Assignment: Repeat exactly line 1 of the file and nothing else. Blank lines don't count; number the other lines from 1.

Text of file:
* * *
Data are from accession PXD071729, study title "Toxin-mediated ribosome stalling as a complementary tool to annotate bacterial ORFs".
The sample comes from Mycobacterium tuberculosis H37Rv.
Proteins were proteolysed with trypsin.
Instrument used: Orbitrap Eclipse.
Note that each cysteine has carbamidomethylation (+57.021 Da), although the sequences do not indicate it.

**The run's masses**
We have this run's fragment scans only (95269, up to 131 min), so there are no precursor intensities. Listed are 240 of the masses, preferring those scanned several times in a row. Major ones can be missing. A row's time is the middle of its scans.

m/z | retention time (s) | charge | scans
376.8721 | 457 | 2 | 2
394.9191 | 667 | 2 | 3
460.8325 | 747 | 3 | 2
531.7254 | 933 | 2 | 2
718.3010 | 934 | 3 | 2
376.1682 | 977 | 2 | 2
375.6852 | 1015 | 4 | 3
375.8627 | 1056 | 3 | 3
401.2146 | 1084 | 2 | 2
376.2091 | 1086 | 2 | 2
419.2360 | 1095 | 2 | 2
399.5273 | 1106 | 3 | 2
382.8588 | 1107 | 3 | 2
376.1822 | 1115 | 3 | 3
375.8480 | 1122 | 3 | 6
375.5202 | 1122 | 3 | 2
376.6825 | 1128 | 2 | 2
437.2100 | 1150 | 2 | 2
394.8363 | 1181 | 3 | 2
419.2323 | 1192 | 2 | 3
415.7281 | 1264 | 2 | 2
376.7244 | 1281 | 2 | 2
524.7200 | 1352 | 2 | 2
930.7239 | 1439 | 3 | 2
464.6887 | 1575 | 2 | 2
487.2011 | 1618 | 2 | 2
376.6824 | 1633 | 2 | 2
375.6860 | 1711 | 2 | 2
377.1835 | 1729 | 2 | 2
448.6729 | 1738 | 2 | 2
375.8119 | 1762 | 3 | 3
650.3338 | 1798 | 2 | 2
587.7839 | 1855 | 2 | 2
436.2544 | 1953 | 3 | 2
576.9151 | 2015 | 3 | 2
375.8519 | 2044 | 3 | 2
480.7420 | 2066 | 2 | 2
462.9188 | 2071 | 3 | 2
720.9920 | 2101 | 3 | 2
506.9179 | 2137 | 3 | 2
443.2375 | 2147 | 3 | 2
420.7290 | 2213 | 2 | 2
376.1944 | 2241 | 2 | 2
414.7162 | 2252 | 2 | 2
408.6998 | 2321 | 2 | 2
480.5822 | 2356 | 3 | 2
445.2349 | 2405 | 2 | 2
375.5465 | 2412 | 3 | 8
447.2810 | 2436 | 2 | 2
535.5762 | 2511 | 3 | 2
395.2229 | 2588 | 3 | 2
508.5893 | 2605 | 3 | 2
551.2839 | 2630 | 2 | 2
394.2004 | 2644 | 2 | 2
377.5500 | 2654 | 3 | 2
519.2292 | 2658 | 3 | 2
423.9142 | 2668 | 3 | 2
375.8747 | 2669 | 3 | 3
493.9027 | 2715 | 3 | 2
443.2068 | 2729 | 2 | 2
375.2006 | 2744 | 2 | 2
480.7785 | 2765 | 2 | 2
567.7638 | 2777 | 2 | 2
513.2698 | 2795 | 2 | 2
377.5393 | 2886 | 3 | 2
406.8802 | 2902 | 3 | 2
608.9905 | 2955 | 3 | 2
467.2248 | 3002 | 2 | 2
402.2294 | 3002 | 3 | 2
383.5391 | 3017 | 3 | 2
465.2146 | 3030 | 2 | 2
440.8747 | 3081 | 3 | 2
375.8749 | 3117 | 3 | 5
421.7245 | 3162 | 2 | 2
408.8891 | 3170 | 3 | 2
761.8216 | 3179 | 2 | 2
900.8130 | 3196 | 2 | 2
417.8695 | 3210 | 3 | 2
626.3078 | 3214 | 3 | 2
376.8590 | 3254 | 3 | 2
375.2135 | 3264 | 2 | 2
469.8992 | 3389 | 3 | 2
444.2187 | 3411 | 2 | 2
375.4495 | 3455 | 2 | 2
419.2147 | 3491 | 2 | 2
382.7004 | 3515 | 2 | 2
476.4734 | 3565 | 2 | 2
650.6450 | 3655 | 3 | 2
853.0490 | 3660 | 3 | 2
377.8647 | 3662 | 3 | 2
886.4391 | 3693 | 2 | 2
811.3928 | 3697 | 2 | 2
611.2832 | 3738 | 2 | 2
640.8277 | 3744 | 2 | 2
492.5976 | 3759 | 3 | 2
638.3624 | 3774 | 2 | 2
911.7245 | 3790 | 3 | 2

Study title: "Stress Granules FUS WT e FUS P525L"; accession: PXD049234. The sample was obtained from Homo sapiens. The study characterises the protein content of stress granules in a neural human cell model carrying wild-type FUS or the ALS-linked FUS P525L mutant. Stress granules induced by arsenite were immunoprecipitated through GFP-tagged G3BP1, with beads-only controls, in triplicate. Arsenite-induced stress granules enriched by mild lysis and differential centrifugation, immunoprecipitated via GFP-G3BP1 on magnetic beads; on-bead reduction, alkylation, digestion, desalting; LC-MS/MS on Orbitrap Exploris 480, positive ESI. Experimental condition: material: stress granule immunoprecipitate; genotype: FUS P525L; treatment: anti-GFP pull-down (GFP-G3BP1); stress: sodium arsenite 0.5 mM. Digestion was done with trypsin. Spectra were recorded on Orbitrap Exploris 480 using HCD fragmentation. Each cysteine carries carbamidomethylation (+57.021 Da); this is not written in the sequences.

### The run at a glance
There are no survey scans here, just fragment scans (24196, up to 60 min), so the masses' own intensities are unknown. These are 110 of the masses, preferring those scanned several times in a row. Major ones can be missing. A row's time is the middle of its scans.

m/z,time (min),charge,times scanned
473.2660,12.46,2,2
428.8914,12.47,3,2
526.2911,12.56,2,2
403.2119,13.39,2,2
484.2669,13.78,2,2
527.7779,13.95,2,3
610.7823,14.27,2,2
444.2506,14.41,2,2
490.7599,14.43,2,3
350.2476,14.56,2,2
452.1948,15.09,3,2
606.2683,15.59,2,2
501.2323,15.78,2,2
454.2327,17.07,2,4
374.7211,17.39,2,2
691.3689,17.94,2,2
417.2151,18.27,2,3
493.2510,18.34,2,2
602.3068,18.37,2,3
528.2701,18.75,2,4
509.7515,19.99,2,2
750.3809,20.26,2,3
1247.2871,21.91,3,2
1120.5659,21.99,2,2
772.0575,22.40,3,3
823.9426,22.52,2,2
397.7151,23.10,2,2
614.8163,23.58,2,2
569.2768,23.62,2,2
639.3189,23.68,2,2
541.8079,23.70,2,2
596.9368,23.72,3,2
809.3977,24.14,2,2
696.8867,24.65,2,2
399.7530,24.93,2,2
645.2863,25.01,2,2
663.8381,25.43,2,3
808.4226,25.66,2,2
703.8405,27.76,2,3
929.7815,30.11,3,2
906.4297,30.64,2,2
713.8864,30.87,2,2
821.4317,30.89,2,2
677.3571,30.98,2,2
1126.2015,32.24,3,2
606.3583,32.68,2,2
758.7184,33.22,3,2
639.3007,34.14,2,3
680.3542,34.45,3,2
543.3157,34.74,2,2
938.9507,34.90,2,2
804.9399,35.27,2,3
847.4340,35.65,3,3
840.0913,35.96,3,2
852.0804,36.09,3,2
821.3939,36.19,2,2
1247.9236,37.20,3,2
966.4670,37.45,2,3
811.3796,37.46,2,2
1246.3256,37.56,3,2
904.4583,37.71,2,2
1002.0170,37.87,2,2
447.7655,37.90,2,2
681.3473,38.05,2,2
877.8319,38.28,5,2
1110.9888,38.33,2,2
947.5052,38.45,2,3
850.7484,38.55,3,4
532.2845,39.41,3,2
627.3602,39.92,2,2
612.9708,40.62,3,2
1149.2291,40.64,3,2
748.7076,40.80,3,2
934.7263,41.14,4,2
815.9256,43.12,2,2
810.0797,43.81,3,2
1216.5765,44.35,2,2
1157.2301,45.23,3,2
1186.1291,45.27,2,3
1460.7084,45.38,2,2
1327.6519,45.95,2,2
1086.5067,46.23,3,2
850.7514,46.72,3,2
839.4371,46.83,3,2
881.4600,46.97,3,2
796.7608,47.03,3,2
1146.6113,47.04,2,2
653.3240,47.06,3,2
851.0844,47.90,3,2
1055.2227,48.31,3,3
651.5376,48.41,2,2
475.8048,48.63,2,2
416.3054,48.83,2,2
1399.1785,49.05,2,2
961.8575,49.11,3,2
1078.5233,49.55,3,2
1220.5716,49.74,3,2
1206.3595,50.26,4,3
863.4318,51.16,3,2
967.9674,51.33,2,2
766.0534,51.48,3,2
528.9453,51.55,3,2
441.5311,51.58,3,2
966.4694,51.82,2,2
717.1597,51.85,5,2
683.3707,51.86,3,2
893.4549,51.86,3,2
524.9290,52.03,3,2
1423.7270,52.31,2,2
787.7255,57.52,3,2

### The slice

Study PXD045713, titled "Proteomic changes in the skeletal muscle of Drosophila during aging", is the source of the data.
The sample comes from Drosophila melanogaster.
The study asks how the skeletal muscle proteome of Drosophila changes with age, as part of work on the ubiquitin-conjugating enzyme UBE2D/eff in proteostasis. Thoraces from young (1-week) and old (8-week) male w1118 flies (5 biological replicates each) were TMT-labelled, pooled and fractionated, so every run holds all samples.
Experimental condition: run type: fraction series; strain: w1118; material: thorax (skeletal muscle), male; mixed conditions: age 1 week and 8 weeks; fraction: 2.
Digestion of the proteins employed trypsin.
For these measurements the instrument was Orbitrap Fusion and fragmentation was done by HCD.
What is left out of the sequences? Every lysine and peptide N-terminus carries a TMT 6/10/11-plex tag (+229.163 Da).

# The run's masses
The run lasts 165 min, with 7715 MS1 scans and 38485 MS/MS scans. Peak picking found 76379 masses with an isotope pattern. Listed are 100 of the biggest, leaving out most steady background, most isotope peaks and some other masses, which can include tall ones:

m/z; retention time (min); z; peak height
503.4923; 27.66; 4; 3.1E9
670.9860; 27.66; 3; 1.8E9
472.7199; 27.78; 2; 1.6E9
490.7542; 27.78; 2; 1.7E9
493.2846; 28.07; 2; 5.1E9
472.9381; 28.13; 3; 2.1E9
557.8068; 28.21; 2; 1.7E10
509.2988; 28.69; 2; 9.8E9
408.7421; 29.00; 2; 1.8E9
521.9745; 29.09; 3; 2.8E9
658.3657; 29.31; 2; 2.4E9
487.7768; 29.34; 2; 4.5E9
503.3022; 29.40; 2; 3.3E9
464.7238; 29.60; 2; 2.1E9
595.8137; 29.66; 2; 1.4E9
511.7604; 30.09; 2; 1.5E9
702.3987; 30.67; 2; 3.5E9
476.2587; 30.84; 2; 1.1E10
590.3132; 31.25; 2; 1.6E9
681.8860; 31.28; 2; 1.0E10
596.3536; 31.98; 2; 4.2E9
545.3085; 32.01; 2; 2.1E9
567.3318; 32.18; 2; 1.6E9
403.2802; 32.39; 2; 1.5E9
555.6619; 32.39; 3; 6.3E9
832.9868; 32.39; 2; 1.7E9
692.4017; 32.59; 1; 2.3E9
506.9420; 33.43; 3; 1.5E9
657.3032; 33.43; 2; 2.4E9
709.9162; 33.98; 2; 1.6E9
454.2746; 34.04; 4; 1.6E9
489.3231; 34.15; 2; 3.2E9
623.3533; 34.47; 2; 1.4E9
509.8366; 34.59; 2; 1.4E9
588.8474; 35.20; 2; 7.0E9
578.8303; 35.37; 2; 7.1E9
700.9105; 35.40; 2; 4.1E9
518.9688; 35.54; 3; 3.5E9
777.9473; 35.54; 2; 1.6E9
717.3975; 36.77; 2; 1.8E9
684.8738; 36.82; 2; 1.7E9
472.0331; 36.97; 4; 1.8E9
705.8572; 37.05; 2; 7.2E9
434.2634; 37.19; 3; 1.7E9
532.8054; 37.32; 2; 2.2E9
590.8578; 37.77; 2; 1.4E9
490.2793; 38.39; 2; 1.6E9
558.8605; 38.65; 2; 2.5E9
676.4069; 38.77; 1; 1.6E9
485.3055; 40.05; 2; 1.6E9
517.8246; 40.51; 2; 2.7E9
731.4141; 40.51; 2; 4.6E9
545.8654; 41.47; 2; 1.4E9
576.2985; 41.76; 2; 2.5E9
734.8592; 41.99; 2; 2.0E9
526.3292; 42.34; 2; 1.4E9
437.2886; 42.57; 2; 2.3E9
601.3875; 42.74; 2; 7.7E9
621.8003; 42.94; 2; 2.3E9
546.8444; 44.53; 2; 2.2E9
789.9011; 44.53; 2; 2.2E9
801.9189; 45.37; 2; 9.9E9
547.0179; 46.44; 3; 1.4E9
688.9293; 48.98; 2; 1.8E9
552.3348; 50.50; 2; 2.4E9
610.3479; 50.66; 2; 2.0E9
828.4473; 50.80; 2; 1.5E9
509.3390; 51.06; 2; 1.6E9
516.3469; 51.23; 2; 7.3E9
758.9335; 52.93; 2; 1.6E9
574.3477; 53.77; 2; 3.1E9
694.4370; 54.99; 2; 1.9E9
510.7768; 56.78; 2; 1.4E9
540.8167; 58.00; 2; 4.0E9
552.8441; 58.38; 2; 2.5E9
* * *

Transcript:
Data are from accession PXD071729, study title "Toxin-mediated ribosome stalling as a complementary tool to annotate bacterial ORFs".